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Category: Disambiguation In Hinduism, Svarga (or Swarga) is an underworld, located on Mt. ... This article or section contains information that has not been verified and thus might not be reliable. ... Mount Meru is a sacred mountain in Hindu mythology which is believed to be the abode of Brahma and other gods. ... The Amaravati River is a tributary of Kaveri River in southern India. ... Greek scroll supported by Indian Yaksha, Amaravati, 3rd century CE. An aniconic representation of Maras assault on the Buddha, 2nd century CE, Amaravati. ... Amravati (also Amrawati or Amraoti) is a city in the state of Maharashtra in India. ... The Amaravati Buddhist Monestary follows the Theravada tradition of Buddhism and is located north of London, UK. The Pali word Amaravati means deathless realm. ... Theravada (Pali; Sanskrit: Sthaviravada) is one of the eighteen (or twenty) NikÄya schools that formed early in the history of Buddhism. ... A replica of an ancient statue found among the ruins of a temple at Sarnath Buddhism is a philosophy based on the teachings of the Buddha, SiddhÄrtha Gautama, a prince of the Shakyas, whose lifetime is traditionally given as 566 to 486 BCE. It had subsequently been accepted by... For other uses, see London (disambiguation) and Defining London (below). ...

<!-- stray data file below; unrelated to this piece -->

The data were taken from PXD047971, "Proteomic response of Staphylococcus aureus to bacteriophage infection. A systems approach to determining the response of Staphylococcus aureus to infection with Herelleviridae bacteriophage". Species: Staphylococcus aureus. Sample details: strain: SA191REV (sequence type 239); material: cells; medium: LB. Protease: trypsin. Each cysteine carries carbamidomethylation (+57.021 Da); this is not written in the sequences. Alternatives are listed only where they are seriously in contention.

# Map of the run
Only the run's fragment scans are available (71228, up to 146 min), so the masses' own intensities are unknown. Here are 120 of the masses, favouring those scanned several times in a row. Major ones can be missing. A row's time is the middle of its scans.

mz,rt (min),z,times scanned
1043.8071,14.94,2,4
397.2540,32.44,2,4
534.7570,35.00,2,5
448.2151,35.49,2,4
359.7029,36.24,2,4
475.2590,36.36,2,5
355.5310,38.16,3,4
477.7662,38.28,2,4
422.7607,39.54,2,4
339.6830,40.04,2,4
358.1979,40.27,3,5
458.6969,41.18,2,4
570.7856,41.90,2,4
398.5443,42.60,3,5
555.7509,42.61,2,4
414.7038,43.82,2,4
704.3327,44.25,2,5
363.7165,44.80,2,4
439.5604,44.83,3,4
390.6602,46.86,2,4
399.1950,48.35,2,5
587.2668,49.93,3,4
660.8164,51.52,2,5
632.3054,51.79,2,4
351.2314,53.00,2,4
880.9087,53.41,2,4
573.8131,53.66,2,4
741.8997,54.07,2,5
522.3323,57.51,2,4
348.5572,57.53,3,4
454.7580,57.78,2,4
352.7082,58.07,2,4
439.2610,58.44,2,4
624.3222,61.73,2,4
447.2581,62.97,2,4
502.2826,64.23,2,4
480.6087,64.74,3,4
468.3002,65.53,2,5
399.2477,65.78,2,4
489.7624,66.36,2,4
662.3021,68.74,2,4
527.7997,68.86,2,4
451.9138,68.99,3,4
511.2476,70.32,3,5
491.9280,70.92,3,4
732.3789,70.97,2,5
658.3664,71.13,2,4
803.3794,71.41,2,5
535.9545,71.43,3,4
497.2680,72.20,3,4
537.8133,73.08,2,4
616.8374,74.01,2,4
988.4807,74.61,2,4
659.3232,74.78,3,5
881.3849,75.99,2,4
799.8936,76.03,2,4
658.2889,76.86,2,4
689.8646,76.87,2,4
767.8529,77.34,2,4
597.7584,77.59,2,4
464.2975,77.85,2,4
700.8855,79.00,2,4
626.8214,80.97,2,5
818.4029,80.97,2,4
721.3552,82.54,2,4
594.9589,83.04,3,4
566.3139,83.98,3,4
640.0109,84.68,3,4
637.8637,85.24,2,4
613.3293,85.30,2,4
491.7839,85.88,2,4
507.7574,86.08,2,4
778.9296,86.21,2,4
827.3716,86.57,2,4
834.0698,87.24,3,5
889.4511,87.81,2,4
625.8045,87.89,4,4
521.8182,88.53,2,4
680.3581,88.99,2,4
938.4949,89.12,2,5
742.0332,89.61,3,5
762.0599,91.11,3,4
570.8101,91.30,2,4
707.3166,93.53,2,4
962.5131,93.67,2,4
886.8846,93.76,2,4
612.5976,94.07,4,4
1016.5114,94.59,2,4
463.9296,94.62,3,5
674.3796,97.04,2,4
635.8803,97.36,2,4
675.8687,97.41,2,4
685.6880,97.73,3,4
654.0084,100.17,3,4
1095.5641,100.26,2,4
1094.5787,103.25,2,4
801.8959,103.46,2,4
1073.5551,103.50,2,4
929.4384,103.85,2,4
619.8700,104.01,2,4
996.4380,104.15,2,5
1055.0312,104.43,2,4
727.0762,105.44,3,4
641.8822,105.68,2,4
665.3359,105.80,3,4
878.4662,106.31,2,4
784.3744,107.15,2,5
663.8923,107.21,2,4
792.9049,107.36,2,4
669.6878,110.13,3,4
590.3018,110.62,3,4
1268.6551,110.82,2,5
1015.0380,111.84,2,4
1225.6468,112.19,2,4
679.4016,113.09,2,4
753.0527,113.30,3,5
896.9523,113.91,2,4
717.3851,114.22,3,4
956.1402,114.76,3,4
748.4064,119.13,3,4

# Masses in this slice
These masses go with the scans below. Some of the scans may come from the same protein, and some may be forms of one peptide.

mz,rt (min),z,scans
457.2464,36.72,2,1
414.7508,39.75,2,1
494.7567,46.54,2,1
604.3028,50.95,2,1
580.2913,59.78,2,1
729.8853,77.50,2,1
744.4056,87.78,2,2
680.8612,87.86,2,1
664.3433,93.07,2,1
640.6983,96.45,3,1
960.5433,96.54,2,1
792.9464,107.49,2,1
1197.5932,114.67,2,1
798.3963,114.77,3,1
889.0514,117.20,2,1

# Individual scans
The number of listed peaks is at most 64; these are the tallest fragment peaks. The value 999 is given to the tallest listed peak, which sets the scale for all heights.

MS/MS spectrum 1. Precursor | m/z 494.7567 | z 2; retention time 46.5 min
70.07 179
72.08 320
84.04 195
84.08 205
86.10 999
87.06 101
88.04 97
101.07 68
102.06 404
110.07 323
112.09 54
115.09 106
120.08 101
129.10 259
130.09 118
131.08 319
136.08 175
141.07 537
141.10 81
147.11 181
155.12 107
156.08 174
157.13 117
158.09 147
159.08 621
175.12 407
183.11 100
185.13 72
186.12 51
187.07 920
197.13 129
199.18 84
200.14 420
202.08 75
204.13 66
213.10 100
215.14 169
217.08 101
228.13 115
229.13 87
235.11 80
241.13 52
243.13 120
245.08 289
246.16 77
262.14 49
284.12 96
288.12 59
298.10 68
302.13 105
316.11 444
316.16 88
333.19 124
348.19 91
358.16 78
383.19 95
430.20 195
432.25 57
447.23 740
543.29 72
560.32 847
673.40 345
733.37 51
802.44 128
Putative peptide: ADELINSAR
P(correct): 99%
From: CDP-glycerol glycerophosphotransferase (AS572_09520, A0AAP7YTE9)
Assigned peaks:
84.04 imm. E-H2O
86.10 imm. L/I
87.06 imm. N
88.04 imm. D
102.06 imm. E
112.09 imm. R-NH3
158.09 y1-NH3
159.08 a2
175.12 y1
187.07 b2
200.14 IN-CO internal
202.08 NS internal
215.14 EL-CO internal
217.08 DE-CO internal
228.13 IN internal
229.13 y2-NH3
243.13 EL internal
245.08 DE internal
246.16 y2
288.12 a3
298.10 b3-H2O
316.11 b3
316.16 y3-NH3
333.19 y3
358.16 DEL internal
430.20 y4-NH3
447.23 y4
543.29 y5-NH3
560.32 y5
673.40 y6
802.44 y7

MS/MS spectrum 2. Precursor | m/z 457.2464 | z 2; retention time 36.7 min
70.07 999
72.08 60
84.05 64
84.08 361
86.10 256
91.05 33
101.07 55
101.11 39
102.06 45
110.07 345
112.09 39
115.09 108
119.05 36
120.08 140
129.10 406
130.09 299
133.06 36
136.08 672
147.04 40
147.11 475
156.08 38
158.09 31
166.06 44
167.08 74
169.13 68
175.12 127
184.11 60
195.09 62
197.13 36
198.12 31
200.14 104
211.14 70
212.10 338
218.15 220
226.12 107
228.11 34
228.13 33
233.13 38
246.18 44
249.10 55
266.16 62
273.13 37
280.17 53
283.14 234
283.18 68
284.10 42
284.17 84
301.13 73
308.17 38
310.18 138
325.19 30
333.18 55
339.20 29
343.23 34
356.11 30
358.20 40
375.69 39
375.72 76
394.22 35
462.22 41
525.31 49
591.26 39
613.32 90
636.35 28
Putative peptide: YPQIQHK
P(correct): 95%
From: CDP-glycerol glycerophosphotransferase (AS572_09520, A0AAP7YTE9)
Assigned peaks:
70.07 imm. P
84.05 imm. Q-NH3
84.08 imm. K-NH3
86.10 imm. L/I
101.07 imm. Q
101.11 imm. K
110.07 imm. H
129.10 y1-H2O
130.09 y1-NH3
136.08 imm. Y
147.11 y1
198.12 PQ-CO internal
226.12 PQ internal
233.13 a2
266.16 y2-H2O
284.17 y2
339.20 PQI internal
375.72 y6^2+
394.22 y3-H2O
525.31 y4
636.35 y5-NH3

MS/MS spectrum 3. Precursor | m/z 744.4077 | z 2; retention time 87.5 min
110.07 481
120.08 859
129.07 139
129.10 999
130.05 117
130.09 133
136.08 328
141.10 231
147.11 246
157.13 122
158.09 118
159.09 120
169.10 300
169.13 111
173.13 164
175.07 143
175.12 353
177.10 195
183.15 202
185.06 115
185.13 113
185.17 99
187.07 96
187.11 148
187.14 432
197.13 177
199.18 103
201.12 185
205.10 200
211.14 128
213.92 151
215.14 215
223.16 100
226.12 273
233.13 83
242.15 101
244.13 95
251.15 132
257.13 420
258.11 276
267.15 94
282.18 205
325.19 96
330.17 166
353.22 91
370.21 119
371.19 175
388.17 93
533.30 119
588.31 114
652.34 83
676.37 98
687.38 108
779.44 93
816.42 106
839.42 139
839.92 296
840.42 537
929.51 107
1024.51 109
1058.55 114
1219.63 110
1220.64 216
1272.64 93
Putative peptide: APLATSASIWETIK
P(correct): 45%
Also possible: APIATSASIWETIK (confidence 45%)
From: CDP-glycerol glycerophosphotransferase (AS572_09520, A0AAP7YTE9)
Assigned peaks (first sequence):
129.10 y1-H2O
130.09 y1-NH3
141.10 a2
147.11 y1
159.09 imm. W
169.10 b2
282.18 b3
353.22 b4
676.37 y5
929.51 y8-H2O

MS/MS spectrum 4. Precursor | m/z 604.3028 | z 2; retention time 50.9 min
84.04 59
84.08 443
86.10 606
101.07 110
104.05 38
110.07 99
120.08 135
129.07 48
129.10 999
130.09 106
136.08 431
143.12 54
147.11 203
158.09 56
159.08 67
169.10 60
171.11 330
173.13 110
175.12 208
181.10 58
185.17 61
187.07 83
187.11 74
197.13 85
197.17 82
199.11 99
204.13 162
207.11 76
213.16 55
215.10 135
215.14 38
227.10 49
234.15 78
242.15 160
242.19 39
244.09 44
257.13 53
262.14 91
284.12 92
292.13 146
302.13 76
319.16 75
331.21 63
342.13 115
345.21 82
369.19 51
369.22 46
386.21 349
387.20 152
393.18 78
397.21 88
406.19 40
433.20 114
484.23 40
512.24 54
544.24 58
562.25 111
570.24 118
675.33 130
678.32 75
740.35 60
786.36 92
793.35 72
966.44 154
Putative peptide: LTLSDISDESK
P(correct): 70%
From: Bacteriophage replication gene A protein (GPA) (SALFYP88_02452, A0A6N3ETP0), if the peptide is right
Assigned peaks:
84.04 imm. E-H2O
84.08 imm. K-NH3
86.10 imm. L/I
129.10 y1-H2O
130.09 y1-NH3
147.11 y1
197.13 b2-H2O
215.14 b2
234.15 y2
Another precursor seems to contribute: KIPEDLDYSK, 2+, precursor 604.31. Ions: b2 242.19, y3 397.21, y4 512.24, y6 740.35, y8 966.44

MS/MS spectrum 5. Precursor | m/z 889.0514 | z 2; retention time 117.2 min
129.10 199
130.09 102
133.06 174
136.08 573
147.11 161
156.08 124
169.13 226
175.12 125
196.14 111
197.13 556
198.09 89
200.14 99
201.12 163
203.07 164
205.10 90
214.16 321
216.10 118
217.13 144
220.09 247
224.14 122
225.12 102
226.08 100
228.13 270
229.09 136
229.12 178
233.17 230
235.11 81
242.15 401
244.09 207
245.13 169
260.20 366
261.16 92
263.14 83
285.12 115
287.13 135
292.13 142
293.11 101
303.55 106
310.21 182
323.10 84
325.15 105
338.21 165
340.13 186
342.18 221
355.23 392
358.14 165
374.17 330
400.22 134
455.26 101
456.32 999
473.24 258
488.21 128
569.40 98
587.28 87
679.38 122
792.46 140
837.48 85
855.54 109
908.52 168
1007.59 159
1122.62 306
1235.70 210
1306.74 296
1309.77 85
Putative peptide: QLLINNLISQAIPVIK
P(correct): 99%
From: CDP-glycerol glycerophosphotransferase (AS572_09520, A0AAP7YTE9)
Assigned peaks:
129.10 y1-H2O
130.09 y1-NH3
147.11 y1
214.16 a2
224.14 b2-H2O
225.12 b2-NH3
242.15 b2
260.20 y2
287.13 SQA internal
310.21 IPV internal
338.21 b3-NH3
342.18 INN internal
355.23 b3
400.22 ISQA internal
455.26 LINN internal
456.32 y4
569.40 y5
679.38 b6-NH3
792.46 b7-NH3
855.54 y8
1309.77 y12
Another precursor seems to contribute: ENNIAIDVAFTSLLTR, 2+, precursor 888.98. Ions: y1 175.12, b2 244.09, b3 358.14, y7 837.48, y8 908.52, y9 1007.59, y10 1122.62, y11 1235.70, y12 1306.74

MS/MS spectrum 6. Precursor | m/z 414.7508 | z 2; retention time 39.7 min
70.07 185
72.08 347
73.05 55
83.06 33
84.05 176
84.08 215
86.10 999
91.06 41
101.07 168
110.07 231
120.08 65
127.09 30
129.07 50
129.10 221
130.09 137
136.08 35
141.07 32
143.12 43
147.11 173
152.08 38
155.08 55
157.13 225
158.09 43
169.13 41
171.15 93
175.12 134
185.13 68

Amaravati is situated in Sattenapalli Taluk of Guntur District and it is famous as the seat of a temple to Lord Shiva worshipped here as Lord 'Amareswara' and also for the Buddhist sculptures, which are world famous.
Amaravati was also the capital of the Satavahana Dynasty, which ruled for four centuries 814c to 140 AD and was an ancient Buddhist centre in the region.
Amaravati is famous for its treasure trove of remnants of Buddhist cult - carvings, murals and sculptured panels.
Paddy field poverty to aristocracy, exodus and renewal – the extraordinary arc of Sister Bodhipala’s life culminates in the daily practice of a nun at Amaravati.
Sister Bodhipala, formerly known as Renée Pan, came to Amaravati shortly after offering her life to the Buddha as a nun – giving up political and social work in her native Cambodia, having already left the children she’d raised to adulthood and a successful career in America.
For the past decade she has been a member of the nuns’ community at Amaravati.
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